David Coulthard has claimed that newly-crowned Formula 1 World Champion Lewis Hamilton can be spoken of 'in company' with multiple title-winners Michael Schumacher and Ayrton Senna, suggesting the McLaren-Mercedes star has 'all the ingredients' to go on to match their extraordinary achievements in the sport.

In pipping Ferrari rival Felipe Massa to the drivers' trophy at the end of a tense and thrilling Brazilian Grand Prix at Interlagos just over a week ago, Hamilton became - at 23 years and 301 days of age - the youngest man ever to lift the laurels, lowering the previous record held by former team-mate and sworn rival Fernando Alonso by 122 days.

Coulthard - who ended his own F1 career in somewhat more ignominious fashion when he was caught in a Williams sandwich at the start of the race around the Autodromo Carlos Pace in S?o Paulo - believes that success will be the first of many for the Stevenage-born ace, who he argues will now go from strength-to-strength on the back of his maiden championship glory.

"It's fair to put Lewis in company with the likes of Senna and Schumacher," the Scot - a veteran of 15 campaigns in the top flight - told UK newspaper the Daily Mirror. "His results over the last couple of seasons are incredible. He's scored over 200 points and come second then first in two seasons.

"That's a remarkable start to his career. There's no way you can say he's not as talented as those guys, because we've not seen anything to suggest otherwise.

"It's academic to wonder which of the three is the best driver because we'll never have them all on the track at the same time, but Ayrton would have to be the top of anyone's list because of the cars he was driving, with normal gearboxes and no power steering. Michael is the remarkable driver in the sport's history, because he won seven titles and did it with such professionalism.

"Lewis is part of a new breed, groomed from a very young age. He was at McLaren when I was there, and we heard about how well he was doing in karting and GP2.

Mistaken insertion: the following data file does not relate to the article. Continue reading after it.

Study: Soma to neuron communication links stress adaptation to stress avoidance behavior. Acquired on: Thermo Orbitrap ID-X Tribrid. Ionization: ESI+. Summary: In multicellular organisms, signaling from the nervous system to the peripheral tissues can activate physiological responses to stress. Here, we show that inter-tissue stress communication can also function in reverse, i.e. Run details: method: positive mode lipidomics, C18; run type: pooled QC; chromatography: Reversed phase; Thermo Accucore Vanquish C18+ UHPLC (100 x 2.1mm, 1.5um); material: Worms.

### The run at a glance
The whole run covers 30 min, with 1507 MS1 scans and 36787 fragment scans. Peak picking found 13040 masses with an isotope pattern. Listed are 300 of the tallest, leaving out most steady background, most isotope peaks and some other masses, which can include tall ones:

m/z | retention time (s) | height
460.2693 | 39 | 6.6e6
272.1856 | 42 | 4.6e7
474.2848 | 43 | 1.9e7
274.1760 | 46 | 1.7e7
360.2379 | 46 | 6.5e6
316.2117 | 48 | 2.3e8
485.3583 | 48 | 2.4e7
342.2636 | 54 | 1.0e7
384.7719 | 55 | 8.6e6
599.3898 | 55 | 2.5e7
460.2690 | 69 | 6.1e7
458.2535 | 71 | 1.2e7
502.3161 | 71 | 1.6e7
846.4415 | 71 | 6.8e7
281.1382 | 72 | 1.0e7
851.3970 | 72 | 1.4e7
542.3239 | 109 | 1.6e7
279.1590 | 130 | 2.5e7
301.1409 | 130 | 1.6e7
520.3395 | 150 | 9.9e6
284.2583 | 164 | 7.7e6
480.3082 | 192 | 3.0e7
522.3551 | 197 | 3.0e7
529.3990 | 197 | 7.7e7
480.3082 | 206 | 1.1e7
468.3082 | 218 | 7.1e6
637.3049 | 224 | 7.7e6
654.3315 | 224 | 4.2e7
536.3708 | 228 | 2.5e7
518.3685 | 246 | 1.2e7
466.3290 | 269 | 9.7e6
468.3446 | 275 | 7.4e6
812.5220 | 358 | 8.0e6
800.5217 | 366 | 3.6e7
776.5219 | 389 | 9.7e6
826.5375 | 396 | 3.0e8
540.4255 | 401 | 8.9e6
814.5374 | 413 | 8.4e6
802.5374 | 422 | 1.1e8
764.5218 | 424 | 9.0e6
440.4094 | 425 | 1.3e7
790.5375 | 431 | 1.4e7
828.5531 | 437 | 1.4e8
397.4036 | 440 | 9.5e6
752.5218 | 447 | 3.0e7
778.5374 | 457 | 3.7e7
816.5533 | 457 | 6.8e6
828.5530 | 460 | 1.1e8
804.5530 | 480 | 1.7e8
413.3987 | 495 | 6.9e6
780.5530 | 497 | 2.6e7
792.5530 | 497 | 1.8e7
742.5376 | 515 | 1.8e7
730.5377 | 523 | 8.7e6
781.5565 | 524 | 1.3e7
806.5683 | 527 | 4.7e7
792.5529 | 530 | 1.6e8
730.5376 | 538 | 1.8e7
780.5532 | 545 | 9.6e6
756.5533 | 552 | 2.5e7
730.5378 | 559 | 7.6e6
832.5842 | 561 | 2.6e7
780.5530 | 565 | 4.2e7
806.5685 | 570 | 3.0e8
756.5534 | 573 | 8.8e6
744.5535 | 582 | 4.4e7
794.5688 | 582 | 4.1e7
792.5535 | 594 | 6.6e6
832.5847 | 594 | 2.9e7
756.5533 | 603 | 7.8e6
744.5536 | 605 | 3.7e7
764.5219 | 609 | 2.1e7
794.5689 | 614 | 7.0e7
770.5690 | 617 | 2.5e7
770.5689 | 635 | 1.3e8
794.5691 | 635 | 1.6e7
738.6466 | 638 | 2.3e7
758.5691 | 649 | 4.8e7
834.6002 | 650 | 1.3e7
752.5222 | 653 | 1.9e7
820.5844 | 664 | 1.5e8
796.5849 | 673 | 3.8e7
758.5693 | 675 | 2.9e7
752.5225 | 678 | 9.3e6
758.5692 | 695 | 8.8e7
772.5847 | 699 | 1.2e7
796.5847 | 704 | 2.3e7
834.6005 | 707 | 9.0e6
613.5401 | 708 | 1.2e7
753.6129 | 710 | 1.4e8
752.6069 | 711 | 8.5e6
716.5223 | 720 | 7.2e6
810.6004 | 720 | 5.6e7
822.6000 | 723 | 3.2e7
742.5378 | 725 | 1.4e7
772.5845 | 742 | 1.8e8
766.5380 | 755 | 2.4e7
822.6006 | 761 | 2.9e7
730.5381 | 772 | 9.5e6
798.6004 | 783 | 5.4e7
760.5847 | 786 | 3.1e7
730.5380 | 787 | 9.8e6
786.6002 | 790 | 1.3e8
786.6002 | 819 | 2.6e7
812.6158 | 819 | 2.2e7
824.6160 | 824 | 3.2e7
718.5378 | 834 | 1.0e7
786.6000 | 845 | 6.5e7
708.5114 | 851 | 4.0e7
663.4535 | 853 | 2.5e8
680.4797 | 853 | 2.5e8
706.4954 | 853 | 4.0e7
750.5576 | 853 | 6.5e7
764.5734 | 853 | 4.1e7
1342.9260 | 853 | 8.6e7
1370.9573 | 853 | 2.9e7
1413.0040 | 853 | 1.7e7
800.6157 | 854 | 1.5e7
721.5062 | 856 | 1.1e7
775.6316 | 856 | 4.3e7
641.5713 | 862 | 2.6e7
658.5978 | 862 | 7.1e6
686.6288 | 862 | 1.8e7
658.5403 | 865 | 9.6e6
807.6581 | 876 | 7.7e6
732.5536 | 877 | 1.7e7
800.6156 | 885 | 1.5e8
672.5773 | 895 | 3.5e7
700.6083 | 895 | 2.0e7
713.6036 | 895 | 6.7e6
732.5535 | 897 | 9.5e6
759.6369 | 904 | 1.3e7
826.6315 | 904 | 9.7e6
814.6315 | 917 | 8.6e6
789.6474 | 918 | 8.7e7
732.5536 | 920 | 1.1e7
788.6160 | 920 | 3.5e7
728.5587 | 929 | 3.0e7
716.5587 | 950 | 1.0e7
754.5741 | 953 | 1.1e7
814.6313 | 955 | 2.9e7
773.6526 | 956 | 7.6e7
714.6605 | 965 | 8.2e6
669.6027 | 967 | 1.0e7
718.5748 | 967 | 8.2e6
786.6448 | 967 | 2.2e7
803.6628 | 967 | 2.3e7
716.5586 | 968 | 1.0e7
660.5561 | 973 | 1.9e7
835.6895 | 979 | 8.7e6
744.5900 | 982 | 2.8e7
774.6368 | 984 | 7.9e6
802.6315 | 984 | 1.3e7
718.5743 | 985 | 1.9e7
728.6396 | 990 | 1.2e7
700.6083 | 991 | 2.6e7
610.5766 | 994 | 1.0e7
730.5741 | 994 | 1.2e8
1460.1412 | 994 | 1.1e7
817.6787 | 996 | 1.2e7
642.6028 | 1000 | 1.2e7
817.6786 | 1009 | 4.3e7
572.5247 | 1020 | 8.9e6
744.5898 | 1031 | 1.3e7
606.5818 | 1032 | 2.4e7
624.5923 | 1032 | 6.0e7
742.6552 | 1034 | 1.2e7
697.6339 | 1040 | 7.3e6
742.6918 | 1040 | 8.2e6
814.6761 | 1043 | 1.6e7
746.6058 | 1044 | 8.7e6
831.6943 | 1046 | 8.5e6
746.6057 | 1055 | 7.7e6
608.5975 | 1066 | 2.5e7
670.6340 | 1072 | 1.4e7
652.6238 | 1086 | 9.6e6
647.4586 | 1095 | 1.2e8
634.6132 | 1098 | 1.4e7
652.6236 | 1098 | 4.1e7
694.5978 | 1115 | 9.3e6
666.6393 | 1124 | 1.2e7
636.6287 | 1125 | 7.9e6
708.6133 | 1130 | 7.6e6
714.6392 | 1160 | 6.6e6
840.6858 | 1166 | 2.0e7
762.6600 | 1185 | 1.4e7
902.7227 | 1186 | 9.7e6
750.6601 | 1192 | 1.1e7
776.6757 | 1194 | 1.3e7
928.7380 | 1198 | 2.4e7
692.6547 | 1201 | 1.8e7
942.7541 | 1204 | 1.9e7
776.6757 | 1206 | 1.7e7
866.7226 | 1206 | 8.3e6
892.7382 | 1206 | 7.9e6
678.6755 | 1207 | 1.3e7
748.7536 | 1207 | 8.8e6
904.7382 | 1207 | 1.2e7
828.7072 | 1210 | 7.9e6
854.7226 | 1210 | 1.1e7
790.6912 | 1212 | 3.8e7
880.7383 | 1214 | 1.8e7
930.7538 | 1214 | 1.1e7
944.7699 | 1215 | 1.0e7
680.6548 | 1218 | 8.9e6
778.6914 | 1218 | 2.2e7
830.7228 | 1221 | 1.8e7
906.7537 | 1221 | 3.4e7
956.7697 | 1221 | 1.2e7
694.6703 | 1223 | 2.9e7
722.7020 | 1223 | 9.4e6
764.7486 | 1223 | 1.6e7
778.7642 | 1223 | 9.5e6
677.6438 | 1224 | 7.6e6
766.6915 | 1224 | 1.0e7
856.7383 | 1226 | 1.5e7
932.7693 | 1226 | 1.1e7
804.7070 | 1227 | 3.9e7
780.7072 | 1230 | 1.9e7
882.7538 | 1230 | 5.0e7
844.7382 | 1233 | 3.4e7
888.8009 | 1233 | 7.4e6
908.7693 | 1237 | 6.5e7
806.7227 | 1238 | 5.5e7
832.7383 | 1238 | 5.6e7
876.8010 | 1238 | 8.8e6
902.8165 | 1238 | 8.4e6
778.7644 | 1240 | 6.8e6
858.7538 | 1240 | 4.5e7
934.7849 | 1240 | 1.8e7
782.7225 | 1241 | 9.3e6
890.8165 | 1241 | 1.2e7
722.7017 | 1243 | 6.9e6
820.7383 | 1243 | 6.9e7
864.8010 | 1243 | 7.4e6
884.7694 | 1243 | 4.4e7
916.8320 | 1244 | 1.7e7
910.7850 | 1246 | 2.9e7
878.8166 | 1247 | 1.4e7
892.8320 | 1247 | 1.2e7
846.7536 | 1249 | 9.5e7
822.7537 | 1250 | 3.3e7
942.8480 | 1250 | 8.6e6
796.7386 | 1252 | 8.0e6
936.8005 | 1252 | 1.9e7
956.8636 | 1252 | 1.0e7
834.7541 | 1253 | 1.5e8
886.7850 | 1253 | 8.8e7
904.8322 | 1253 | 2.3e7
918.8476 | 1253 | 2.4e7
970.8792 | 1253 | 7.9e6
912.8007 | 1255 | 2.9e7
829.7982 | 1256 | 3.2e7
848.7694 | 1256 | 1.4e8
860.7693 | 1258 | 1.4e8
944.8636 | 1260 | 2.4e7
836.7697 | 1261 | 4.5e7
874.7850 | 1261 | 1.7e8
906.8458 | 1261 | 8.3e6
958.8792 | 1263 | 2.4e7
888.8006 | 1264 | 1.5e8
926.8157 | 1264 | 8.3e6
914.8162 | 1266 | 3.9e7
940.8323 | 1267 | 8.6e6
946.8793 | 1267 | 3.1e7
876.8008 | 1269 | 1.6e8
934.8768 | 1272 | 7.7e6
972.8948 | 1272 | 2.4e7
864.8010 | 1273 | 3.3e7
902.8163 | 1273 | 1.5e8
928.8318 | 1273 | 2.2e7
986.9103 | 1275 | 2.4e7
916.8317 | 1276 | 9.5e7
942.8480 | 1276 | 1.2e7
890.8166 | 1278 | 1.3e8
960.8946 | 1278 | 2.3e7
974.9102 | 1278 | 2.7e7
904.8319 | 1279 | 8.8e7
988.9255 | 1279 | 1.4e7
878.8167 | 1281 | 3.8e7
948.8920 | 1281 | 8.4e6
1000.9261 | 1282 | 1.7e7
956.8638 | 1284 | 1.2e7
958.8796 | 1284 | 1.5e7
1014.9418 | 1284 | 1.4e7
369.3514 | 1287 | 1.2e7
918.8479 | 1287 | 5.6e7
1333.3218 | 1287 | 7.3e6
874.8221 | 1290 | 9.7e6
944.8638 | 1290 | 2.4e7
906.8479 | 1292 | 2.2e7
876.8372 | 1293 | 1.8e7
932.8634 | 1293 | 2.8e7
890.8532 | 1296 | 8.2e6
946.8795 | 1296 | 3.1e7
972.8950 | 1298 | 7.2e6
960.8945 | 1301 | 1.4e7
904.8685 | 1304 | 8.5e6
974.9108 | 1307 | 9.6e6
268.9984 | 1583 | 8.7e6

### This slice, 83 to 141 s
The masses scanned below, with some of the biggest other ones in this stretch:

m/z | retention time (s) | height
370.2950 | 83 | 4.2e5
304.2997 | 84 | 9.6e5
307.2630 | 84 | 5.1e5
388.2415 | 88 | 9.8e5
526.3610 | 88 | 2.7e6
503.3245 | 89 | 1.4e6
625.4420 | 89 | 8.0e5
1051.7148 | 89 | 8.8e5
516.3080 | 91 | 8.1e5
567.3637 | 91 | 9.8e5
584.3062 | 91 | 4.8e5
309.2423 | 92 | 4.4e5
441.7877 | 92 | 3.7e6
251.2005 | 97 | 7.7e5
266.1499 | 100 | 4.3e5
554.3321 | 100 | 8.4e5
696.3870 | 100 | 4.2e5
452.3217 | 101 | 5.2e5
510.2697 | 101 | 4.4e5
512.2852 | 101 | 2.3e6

"He's got a long way to go before he's got the same sort of honours under his belt as Ayrton and Michael, but he's got all the ingredients to do it."

Coulthard elaborated that what separates 'the cream of the crop' such as Schumacher - with whom he duelled many times over the course of his F1 career - Senna and Hamilton from their peers is the lightning-quick reactions that they possess. That, he contended, is another reason why the sport's newest champion will only get better as he gets older.

"All you see as a racing driver is the next piece of tarmac in front of you," the 37-year-old explained. "You're thinking a lap or maybe a few laps ahead at most.

"When you see that the guy in front of you is slow out of one corner you think you'll try and set him up there next time, but the very best - the cream of the crop - can see a situation in a split-second and take advantage of it. That's what sets them apart.

"It's instinctive racing ability. That's what makes Lewis different, his racecraft. He understands F1 is not about how fast you can lap, but about the chequered flag.

"Your awareness of how to use the systems and make the right decisions more quickly is much better when you're older. Like in any walk of life, you know more when you're 30 than you do when you're 20."

The Red Bull Racing ace was also keen to warn his fellow Brit of the perils of committing his future to just one team - especially with all the changes due to be introduced into F1 over the next few years. Hamilton suggested in the wake of his title triumph that he could see himself remaining at McLaren for the rest of his grand prix career.

"In terms of trying to achieve wins it would be silly of him to stay with McLaren if the car wasn't performing," Coulthard told The Sun. "He wants to win and you would expect him to say that now because they're on top of the world.

"I don't think he needs to talk about the future beyond enjoying this world championship success and next year's bid, though. None of us knows what the future holds."

Comments

Join the conversation - Add your comment

Please login or register to add your comment